Do you Understand Genre?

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One thing you’ll notice when new authors join a writing group is that many beginners are lost when it comes to genre. 

Is it science-fiction or fantasy? Women’s fiction or romance? The same questions come up again and again. What genre should I use? What genre am I writing? 

Let’s take a closer look…

Sometimes a newer author hasn’t actually taken the time to research what the best genre is for their story. They’ve not niched down far enough into a sub-genre or deeper category. They haven’t considered who they are writing for–their audience and target market. 

Let’s look at why it matters…

You must know who you’re writing for. If you want to hit your reader’s expectations, know your genre. Say you write a romance but leave out a happy ending or a happy-for-now ending. In this case, romance readers will be disappointed. It’s expected that romance ends with the couple happy and together. If they don’t, it may be women’s fiction (more about the personal journey of a woman) and not a romance (about a couple who comes together). 

Just like if you write science fiction and don’t include actual scientific or technical elements. Your readers will be sorely disappointed. They purchased the book for that very specific thing. 

Niching down is critical for visibility. The sub-genres are indicators of what your book is about, which helps a reader locate the type of book they enjoy.

Example, if you write mysteries, do you write hard-cold police procedurals, or light, playful cozy mysteries? Knowing where your book falls in your genre helps market your book.

Lastly, new writers tend to say, ‘my book is for everyone, and has like 4 genres in it, so anyone can read it.’ And that’s the moment you realize this writer might not be ready to build a career…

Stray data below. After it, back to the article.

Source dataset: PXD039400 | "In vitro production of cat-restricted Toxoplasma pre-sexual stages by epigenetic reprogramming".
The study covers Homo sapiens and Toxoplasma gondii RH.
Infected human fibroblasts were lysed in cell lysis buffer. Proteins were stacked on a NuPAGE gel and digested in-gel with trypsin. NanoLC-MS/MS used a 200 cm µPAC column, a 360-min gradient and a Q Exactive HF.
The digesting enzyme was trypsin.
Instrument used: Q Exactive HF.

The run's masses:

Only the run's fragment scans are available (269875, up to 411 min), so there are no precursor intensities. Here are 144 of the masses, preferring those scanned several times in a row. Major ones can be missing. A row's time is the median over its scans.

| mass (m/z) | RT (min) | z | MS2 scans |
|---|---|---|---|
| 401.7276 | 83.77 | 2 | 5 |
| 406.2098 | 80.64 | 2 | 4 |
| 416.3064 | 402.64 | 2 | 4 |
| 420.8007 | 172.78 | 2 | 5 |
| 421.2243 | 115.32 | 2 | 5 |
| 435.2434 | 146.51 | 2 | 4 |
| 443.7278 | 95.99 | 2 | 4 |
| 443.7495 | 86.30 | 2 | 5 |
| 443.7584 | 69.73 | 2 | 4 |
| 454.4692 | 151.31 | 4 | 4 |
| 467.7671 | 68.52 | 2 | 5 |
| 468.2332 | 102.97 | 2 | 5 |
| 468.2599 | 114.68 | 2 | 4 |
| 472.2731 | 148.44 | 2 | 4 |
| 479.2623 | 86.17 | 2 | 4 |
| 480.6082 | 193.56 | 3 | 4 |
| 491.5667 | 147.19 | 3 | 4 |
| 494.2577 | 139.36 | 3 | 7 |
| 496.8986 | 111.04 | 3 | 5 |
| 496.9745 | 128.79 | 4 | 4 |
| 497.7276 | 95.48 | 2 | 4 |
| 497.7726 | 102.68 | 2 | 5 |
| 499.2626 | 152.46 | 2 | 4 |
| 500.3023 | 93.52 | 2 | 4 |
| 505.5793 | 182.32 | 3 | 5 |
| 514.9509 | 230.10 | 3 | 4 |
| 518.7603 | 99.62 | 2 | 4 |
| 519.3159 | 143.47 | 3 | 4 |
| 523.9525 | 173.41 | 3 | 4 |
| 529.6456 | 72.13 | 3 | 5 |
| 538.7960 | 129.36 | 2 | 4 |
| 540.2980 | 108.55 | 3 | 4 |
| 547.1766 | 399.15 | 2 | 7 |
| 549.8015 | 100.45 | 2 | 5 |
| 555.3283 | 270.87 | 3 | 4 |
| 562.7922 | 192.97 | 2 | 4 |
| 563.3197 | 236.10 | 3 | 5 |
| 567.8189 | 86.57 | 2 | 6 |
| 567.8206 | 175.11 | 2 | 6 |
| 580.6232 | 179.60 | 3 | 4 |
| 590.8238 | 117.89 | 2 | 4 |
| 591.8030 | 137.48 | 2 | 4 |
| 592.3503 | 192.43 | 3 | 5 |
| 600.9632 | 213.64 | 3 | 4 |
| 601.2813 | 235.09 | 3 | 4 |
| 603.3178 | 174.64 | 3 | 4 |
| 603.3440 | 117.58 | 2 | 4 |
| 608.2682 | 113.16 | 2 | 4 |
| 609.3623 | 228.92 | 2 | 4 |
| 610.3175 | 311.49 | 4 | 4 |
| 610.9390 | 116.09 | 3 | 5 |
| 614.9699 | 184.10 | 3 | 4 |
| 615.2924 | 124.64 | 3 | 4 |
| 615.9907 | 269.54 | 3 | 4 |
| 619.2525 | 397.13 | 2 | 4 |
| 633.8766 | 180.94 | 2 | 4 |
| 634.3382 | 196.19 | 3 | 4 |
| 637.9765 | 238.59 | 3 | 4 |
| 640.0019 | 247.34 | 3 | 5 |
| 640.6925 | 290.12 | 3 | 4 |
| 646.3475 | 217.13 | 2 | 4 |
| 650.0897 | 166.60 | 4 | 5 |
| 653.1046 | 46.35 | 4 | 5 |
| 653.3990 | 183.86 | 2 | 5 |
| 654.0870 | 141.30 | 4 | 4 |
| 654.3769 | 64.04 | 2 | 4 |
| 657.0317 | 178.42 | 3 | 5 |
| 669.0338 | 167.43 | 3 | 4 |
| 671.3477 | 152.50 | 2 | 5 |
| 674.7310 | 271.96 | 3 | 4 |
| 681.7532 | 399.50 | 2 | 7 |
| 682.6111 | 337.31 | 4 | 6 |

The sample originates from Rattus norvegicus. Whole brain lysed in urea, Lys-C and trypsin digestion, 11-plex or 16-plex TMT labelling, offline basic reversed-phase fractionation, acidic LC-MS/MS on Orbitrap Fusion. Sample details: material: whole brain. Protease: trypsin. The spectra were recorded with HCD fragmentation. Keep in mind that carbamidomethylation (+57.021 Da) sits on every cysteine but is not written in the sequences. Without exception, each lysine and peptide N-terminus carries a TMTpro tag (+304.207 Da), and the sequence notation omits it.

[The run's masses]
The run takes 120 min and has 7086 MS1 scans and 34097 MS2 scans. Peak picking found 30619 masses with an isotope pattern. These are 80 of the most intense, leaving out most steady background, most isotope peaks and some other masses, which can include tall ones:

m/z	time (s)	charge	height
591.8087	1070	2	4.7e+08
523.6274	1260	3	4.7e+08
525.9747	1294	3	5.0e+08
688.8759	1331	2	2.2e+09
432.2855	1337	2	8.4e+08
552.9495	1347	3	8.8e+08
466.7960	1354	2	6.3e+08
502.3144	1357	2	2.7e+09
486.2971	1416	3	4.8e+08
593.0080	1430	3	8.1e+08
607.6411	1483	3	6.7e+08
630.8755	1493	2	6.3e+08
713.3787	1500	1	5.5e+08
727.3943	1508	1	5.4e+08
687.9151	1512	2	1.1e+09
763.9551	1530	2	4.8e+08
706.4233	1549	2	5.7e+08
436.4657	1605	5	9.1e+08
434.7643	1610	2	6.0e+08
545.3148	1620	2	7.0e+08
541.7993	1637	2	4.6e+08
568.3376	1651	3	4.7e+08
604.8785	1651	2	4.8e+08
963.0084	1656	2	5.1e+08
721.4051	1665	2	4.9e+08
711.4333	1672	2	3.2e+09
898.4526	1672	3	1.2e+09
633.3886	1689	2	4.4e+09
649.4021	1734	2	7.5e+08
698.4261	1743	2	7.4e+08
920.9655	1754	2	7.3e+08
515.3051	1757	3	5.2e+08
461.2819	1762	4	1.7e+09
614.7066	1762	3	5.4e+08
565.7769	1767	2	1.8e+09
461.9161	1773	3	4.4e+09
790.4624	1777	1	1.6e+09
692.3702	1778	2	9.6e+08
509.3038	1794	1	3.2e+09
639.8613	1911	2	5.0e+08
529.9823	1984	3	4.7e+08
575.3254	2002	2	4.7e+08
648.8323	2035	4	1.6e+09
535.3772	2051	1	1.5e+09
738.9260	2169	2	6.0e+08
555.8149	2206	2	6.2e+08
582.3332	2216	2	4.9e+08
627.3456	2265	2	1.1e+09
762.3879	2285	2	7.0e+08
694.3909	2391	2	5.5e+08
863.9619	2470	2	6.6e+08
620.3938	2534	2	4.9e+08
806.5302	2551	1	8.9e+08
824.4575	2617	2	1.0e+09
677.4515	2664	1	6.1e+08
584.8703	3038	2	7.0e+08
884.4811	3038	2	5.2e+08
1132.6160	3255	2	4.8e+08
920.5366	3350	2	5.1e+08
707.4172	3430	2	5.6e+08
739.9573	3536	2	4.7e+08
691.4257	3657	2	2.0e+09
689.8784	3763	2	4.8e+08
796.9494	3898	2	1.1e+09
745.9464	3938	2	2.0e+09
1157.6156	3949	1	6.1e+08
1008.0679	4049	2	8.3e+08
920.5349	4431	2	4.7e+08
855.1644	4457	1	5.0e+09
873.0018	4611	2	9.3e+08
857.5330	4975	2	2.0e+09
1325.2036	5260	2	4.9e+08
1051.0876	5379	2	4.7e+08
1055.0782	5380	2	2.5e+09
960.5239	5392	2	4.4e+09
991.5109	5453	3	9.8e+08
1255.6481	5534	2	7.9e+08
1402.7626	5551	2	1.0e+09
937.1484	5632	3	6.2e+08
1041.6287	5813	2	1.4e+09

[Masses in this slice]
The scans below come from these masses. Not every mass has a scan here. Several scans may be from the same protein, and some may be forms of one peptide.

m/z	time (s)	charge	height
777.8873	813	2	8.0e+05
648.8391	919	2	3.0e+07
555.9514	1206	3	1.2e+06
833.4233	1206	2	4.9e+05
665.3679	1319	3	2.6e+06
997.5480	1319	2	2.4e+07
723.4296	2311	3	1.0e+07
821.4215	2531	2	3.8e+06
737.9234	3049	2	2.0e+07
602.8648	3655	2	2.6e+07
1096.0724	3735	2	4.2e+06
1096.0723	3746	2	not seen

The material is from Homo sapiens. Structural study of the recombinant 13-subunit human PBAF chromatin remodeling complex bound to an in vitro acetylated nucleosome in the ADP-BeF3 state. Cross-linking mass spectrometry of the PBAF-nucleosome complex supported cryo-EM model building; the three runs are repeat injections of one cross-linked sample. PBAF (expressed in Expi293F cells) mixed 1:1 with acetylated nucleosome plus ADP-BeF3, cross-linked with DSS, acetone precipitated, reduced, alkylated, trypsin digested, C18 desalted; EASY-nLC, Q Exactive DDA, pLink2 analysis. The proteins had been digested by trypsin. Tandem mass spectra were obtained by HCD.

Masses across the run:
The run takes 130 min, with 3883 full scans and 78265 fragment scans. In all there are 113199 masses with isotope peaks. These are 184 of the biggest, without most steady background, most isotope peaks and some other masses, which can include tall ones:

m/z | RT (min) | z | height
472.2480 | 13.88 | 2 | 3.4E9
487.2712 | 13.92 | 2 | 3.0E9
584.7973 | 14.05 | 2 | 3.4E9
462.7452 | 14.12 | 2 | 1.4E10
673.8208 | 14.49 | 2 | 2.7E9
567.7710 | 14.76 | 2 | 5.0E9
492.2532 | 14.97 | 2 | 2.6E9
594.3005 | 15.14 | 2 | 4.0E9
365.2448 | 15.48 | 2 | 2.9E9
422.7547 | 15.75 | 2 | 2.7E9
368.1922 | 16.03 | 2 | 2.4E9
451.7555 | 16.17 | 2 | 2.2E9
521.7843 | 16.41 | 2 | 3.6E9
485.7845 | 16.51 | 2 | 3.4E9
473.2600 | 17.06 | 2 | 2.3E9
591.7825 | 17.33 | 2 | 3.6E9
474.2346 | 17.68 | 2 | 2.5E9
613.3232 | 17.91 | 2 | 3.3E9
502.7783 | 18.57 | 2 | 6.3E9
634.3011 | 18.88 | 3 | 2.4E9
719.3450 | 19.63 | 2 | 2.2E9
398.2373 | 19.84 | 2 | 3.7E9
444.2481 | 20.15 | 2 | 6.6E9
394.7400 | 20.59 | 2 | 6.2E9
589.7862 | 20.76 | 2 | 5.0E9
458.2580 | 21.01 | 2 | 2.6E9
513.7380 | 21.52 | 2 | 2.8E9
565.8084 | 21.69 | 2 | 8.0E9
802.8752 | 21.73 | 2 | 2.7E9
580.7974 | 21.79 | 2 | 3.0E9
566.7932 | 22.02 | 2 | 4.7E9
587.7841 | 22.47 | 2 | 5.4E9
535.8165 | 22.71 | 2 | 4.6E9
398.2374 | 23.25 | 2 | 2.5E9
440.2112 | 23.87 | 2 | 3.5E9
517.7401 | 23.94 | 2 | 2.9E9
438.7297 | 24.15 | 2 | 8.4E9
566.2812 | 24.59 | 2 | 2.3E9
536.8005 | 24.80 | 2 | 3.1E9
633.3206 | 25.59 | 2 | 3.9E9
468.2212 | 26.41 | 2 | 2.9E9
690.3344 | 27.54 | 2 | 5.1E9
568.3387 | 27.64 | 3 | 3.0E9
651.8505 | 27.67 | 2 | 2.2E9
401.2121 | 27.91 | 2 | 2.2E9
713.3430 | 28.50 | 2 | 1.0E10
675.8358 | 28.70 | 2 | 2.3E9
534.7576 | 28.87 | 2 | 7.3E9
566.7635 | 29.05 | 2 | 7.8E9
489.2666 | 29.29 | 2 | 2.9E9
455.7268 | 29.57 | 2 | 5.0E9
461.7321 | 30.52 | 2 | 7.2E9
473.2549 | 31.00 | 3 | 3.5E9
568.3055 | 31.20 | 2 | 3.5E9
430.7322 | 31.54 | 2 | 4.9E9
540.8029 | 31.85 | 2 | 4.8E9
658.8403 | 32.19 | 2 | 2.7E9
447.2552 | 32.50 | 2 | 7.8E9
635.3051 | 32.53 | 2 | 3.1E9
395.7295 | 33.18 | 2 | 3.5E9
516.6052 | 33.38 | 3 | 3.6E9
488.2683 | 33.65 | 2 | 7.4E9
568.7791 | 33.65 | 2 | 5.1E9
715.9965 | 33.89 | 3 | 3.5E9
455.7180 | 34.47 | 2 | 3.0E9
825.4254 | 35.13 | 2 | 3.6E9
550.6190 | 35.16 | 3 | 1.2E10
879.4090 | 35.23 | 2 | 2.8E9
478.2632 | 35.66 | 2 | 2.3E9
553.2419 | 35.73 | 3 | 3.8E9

Take time to do your research. Know your genres, sub-genres, and your audience. Respect them. Writing for “everyone” means you haven’t gotten specific enough, and you’re in for a long, hard, uphill journey.

Where would you find your book in the library? How would the librarian shelve it? What section of Amazon would you find your book in? Narrowing this down helps you expand your audience, as counter intuitive as that sounds. But, it’s the truth.
If you want to look closer at researching books, markets, and even keywords, I wrote an article about a tool I use called Publisher Rocket. There are screen shots and details about what it can and can’t do for you. Click on the link to read the full article. 
Did you know…Peter Pan helps fund a children’s hospital. According to the Great Ormond Street Hospital charity:“J M Barrie’s gift of the rights to Peter Pan has provided a significant source of income to Great Ormond Street Hospital ever since they were given to the hospital in 1929.”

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